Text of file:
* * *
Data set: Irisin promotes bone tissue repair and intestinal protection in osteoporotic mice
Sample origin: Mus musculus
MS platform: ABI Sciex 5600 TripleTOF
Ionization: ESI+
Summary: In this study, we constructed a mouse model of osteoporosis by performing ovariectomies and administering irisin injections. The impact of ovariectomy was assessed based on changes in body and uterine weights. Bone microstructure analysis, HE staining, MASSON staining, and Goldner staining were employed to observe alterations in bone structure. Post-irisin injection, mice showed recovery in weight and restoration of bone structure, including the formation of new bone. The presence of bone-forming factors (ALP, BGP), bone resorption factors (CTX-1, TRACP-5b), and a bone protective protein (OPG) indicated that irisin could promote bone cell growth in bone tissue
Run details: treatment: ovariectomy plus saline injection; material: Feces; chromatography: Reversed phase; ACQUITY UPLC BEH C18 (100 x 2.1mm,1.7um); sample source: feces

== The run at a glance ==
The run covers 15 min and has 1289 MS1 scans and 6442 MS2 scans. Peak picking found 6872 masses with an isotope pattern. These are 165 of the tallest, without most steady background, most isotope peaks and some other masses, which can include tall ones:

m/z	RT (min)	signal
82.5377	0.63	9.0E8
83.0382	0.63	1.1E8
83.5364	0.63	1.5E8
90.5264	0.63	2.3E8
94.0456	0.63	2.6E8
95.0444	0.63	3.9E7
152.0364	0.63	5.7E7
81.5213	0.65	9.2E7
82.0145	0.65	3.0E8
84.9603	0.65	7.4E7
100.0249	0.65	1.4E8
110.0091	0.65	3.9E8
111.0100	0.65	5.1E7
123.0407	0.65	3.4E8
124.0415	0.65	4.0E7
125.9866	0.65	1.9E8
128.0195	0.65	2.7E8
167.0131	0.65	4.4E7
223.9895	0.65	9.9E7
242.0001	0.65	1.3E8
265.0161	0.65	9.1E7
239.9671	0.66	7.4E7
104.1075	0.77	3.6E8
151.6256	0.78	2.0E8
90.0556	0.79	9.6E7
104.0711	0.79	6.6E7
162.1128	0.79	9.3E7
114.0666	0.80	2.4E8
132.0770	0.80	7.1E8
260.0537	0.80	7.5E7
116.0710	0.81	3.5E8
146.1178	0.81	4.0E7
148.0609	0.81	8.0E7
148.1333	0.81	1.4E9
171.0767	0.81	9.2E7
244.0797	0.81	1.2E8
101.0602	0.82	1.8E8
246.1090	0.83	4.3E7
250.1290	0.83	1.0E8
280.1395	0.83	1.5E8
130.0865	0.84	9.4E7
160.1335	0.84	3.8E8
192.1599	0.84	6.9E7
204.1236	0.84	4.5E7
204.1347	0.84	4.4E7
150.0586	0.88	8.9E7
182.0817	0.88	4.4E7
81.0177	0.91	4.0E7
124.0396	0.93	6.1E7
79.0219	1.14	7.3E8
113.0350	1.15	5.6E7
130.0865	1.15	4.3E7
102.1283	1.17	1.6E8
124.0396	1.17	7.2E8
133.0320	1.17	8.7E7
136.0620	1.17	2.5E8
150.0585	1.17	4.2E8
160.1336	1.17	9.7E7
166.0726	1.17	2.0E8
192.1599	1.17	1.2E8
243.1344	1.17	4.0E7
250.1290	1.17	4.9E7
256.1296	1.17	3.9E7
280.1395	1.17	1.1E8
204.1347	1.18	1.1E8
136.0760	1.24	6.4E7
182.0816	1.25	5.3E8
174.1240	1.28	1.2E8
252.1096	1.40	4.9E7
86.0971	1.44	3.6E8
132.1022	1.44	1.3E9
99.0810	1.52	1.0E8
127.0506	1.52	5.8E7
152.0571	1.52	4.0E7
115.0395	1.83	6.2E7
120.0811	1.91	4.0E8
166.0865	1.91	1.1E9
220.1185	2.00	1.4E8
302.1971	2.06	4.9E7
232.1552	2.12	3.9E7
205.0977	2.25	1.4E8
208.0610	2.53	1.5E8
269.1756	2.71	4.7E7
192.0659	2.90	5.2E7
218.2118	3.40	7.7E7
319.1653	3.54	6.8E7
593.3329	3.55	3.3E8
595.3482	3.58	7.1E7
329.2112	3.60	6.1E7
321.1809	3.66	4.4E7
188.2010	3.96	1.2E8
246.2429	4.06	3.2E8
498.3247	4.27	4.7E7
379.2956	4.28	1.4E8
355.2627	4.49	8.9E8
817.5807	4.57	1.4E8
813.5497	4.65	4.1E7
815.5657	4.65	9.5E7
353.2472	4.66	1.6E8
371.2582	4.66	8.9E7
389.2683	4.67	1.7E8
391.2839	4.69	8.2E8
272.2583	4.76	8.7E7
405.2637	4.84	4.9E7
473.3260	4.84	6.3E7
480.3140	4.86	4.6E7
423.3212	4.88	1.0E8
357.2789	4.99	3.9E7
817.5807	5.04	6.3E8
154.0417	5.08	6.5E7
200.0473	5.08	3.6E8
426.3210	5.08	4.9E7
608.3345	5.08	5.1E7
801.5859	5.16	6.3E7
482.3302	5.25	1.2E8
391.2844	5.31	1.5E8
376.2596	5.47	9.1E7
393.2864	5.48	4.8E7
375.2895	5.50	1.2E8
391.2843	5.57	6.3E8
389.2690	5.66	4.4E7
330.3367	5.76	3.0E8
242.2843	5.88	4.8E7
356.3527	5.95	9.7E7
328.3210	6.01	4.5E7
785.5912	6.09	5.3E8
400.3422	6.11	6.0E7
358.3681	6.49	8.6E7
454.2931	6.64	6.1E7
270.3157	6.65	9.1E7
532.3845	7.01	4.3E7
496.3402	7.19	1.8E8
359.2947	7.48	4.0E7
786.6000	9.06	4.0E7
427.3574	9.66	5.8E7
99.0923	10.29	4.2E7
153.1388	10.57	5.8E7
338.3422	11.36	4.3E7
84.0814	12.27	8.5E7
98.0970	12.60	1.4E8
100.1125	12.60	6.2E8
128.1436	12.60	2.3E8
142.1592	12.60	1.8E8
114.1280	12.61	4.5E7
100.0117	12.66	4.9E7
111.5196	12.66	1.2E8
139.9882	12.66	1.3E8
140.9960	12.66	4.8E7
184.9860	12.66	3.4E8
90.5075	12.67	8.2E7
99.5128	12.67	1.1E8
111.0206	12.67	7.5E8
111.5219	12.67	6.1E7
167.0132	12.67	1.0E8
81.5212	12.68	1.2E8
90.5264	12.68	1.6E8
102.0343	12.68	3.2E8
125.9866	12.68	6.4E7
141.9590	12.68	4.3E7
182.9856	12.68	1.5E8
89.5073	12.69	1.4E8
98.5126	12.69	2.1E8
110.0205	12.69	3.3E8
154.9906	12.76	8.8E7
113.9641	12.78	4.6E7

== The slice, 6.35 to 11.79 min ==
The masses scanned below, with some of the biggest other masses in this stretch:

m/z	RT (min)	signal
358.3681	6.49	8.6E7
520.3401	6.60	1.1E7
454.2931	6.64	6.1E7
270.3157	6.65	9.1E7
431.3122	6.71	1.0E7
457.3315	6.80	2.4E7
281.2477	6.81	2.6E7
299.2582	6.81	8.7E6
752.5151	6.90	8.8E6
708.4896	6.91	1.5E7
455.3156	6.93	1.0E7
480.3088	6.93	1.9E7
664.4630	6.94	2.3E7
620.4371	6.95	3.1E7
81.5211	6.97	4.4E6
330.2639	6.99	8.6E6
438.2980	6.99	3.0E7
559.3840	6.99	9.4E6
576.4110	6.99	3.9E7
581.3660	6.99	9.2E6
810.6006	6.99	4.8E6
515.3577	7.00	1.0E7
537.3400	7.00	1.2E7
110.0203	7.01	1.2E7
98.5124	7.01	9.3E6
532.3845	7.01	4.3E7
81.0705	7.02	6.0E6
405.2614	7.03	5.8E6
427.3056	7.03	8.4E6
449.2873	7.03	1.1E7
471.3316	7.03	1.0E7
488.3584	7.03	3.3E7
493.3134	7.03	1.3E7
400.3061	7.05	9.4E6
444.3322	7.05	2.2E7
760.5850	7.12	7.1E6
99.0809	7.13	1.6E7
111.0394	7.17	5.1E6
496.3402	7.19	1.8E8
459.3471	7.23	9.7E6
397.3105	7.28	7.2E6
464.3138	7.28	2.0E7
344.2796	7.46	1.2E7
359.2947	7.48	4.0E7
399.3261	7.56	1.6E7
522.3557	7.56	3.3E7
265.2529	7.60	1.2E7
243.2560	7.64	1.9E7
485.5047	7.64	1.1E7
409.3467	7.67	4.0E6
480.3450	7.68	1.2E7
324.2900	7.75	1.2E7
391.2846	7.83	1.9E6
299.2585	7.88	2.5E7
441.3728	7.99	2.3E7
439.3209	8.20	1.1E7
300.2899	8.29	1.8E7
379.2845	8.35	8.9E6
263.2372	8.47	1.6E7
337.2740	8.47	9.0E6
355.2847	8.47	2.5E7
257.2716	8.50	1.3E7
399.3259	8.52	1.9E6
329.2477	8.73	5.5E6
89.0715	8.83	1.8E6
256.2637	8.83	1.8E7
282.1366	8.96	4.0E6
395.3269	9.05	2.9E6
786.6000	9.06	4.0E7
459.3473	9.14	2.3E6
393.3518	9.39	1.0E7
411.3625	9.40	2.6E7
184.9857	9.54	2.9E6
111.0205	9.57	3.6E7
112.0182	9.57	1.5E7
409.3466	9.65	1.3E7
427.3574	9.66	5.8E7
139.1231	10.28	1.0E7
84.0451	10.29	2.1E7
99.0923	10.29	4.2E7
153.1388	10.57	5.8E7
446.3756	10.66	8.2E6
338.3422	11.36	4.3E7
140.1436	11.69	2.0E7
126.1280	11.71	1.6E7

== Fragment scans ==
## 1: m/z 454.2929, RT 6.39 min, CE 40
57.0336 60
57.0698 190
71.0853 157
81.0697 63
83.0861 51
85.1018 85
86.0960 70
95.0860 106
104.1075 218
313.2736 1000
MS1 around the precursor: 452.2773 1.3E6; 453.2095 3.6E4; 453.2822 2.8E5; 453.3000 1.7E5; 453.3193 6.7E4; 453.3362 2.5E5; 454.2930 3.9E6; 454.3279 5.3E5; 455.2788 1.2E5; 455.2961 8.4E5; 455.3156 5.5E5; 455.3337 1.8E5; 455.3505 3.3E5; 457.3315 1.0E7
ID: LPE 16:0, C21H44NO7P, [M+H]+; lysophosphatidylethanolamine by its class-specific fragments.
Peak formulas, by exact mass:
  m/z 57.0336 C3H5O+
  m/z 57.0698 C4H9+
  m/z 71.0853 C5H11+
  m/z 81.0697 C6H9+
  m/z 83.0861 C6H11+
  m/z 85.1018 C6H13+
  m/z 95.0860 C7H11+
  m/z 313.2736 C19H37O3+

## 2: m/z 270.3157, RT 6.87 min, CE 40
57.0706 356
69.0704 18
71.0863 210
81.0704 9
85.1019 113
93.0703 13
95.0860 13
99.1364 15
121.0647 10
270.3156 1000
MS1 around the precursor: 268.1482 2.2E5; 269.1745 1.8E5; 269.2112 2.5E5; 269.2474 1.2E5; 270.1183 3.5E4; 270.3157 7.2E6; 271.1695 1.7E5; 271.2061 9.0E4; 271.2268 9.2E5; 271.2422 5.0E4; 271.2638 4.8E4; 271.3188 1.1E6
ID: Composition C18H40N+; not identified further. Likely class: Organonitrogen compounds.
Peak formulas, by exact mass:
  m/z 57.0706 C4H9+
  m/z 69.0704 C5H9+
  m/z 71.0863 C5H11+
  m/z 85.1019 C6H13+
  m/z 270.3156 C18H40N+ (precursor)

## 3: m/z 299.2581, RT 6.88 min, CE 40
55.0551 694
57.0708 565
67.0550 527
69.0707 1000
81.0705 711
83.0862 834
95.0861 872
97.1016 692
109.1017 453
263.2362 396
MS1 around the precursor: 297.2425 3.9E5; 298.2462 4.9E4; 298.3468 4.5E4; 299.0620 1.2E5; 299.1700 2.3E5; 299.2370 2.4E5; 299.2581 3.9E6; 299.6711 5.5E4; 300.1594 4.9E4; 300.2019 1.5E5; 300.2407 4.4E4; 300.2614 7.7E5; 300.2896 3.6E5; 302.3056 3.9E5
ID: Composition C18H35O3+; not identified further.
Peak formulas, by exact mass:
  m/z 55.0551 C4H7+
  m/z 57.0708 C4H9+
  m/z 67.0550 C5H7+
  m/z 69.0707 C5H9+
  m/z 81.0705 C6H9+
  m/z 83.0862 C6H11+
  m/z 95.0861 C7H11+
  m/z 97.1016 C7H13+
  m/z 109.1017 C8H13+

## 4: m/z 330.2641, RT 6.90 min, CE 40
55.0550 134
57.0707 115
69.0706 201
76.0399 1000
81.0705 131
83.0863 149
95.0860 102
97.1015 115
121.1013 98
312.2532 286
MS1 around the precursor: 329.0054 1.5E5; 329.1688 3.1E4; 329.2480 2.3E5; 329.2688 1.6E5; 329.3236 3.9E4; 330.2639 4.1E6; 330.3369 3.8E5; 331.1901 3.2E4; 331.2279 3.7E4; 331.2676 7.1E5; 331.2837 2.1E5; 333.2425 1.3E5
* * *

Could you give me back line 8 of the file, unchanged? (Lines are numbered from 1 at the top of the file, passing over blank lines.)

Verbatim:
The run covers 15 min and has 1289 MS1 scans and 6442 MS2 scans. Peak picking found 6872 masses with an isotope pattern. These are 165 of the tallest, without most steady background, most isotope peaks and some other masses, which can include tall ones: